So maybe I've convinced you just how impactful this process can be. But the next question is how do we authentically go about sharing student work with our colleagues? The Massachusetts Department of Elementary and Secondary Education has partnered with the Center for Collaborative Education to promote and support two cohorts of professional learning communities (PLCs) in twenty-six districts in Massachusetts. One of the key features of a PLC is the ability to follow a protocol to structure discussions and maintain focus. Check out this relevant Learning From Student Work-Protocol. It articulates guidelines in selecting appropriate student work and helps structure reflection and dialogue around the selected pieces.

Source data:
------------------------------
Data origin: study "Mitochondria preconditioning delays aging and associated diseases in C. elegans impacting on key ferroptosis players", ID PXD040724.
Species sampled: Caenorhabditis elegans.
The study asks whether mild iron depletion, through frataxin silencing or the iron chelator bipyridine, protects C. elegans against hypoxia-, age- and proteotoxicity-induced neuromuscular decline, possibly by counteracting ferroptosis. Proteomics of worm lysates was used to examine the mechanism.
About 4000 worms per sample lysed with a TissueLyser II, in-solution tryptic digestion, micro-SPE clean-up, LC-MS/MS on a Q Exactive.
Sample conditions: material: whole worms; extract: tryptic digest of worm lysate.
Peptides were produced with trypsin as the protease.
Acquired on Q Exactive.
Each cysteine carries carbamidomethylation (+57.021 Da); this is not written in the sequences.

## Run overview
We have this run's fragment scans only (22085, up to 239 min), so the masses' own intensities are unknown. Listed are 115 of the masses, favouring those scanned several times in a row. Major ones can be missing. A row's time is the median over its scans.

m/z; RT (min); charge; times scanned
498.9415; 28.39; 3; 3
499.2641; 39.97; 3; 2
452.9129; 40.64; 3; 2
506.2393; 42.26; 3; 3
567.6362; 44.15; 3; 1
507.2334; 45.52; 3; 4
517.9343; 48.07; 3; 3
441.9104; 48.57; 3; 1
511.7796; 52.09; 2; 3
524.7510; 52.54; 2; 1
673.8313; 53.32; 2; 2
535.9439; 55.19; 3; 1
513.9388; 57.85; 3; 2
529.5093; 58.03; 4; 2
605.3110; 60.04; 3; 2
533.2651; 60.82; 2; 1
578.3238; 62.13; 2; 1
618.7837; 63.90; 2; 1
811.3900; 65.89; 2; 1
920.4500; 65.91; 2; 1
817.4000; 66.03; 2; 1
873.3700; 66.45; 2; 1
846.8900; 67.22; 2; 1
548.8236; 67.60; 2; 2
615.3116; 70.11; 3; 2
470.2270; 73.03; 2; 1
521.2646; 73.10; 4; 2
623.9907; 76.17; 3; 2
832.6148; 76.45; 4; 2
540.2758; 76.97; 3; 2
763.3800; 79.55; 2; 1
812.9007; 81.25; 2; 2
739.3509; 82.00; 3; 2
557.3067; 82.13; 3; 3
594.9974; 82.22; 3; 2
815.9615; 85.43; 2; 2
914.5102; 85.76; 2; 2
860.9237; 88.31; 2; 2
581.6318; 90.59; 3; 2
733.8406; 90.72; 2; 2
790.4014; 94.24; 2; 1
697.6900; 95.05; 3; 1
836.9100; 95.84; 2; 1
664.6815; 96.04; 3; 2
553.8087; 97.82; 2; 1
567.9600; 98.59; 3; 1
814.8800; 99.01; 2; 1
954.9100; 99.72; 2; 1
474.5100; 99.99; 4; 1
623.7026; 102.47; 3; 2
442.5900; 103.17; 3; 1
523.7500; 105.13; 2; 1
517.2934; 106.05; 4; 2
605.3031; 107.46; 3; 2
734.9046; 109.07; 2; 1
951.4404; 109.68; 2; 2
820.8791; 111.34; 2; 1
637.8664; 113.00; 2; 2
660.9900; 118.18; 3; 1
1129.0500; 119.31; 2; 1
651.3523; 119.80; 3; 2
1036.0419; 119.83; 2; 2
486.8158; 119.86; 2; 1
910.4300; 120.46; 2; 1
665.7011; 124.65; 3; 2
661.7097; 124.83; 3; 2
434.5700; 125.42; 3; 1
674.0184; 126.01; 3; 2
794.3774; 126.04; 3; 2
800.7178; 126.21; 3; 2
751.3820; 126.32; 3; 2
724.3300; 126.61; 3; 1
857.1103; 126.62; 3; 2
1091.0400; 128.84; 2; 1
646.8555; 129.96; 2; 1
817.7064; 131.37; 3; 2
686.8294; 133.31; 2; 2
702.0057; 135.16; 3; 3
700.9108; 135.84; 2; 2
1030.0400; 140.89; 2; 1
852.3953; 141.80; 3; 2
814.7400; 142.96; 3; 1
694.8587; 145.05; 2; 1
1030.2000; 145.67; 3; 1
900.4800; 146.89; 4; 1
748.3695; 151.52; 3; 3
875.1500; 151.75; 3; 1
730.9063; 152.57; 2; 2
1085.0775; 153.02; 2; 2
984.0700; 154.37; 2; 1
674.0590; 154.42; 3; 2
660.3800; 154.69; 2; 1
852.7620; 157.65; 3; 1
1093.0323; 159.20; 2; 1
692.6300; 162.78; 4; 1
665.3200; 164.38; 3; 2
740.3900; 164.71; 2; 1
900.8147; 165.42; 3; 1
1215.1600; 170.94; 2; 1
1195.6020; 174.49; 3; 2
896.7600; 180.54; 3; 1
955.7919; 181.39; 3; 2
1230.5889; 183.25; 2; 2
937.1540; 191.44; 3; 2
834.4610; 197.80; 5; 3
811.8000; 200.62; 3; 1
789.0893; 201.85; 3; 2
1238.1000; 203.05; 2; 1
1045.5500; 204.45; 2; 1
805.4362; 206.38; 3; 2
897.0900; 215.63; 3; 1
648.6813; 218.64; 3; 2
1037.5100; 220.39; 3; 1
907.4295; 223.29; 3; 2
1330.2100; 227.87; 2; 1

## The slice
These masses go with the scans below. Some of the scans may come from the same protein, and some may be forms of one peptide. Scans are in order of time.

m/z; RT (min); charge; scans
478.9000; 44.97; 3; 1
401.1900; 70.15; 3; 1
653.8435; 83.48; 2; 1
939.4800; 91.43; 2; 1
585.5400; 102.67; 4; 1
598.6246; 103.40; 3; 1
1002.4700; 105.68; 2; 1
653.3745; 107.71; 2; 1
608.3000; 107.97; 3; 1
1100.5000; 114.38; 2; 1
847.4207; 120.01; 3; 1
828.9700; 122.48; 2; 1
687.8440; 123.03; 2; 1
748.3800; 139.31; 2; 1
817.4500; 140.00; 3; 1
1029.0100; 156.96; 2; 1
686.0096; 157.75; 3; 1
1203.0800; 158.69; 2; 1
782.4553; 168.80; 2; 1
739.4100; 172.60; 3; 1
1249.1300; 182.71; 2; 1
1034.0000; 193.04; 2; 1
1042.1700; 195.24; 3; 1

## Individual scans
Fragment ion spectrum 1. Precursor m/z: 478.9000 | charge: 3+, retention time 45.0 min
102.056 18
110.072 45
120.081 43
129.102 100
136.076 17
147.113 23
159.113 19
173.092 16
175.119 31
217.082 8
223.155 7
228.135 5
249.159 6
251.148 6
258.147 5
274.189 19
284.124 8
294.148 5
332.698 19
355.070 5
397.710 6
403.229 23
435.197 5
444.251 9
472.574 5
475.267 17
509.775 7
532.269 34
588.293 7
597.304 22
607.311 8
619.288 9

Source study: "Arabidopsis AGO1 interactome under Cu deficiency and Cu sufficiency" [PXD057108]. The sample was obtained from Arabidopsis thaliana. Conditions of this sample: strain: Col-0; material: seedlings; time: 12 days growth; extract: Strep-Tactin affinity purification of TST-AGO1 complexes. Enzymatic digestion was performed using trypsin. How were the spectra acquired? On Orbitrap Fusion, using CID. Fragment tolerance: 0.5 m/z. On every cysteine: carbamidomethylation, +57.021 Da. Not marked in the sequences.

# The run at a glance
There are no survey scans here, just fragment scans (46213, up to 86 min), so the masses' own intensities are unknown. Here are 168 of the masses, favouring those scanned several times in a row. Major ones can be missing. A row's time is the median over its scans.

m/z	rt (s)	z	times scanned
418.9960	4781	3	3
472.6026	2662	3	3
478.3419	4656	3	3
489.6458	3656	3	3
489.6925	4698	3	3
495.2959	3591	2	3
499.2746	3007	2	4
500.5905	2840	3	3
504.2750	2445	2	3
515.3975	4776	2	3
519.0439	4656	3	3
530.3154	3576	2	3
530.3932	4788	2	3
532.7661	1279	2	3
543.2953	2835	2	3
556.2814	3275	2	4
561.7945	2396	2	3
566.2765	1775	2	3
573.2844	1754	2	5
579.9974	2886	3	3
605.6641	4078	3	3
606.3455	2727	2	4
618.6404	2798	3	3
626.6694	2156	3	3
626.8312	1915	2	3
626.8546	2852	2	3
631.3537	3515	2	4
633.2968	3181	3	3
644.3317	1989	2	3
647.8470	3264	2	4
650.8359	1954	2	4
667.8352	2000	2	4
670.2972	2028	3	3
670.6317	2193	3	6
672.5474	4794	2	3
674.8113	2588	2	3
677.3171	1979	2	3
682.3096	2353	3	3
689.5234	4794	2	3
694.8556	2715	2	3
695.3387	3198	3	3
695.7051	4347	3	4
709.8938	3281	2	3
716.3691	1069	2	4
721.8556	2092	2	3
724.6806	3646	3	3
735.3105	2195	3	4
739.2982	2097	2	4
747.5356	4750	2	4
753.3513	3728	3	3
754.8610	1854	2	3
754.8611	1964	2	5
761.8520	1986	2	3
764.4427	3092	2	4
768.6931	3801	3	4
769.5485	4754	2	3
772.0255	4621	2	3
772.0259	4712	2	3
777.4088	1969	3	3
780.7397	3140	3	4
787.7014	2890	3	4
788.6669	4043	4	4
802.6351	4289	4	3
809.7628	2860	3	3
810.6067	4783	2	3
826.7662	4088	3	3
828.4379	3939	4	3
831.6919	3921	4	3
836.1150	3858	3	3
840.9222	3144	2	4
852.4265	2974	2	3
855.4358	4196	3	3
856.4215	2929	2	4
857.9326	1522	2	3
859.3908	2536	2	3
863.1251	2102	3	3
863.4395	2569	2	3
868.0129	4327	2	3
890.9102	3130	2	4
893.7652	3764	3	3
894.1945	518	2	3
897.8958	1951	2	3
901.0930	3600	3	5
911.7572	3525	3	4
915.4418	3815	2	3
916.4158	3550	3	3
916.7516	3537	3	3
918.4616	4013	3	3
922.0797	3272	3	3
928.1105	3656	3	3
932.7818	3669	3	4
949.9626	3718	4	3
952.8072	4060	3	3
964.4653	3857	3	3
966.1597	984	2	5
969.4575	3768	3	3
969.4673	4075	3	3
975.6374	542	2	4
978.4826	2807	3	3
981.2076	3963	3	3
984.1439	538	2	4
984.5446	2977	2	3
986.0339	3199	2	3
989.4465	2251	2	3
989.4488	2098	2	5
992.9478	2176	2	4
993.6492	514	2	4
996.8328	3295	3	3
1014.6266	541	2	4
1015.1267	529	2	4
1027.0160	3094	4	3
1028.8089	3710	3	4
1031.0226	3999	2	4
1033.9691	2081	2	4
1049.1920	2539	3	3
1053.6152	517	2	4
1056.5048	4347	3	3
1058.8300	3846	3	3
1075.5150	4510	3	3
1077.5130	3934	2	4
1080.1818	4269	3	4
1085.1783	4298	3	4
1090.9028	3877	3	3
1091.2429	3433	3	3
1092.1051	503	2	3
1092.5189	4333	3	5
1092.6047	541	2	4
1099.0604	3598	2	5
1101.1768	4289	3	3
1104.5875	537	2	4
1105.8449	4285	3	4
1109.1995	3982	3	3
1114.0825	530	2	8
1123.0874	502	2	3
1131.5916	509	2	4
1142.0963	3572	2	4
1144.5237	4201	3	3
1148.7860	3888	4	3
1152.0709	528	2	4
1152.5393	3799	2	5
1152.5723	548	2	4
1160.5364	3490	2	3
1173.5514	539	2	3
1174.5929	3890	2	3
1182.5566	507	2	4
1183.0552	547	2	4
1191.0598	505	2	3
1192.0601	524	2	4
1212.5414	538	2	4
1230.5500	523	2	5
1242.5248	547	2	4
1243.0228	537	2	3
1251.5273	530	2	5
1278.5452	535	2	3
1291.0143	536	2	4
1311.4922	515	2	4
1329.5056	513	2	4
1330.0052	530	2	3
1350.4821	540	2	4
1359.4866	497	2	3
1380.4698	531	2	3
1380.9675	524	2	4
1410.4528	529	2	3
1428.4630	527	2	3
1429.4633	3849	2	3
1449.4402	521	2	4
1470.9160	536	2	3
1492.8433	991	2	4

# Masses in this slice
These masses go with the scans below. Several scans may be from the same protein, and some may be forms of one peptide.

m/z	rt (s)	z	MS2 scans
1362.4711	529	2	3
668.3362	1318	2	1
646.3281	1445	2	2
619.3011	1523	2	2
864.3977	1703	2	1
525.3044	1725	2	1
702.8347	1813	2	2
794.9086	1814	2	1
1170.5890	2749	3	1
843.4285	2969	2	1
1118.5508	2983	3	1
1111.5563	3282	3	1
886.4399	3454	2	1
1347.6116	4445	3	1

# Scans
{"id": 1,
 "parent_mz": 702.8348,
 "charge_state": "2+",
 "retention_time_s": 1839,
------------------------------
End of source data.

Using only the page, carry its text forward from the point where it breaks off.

Last but not least, I’ve included some actual examples for the visual learners in our blogging community. Expeditionary Learning has collected hundreds of samples of student work available for the public to view and discuss. The student work can be selected by discipline and grade level. My personal favorite (featured at the top of this blog post) is the The Home of Ivy Olcott. This piece explores standards 5.MD.1 and 6.RP.3 through an interdisciplinary math and art project.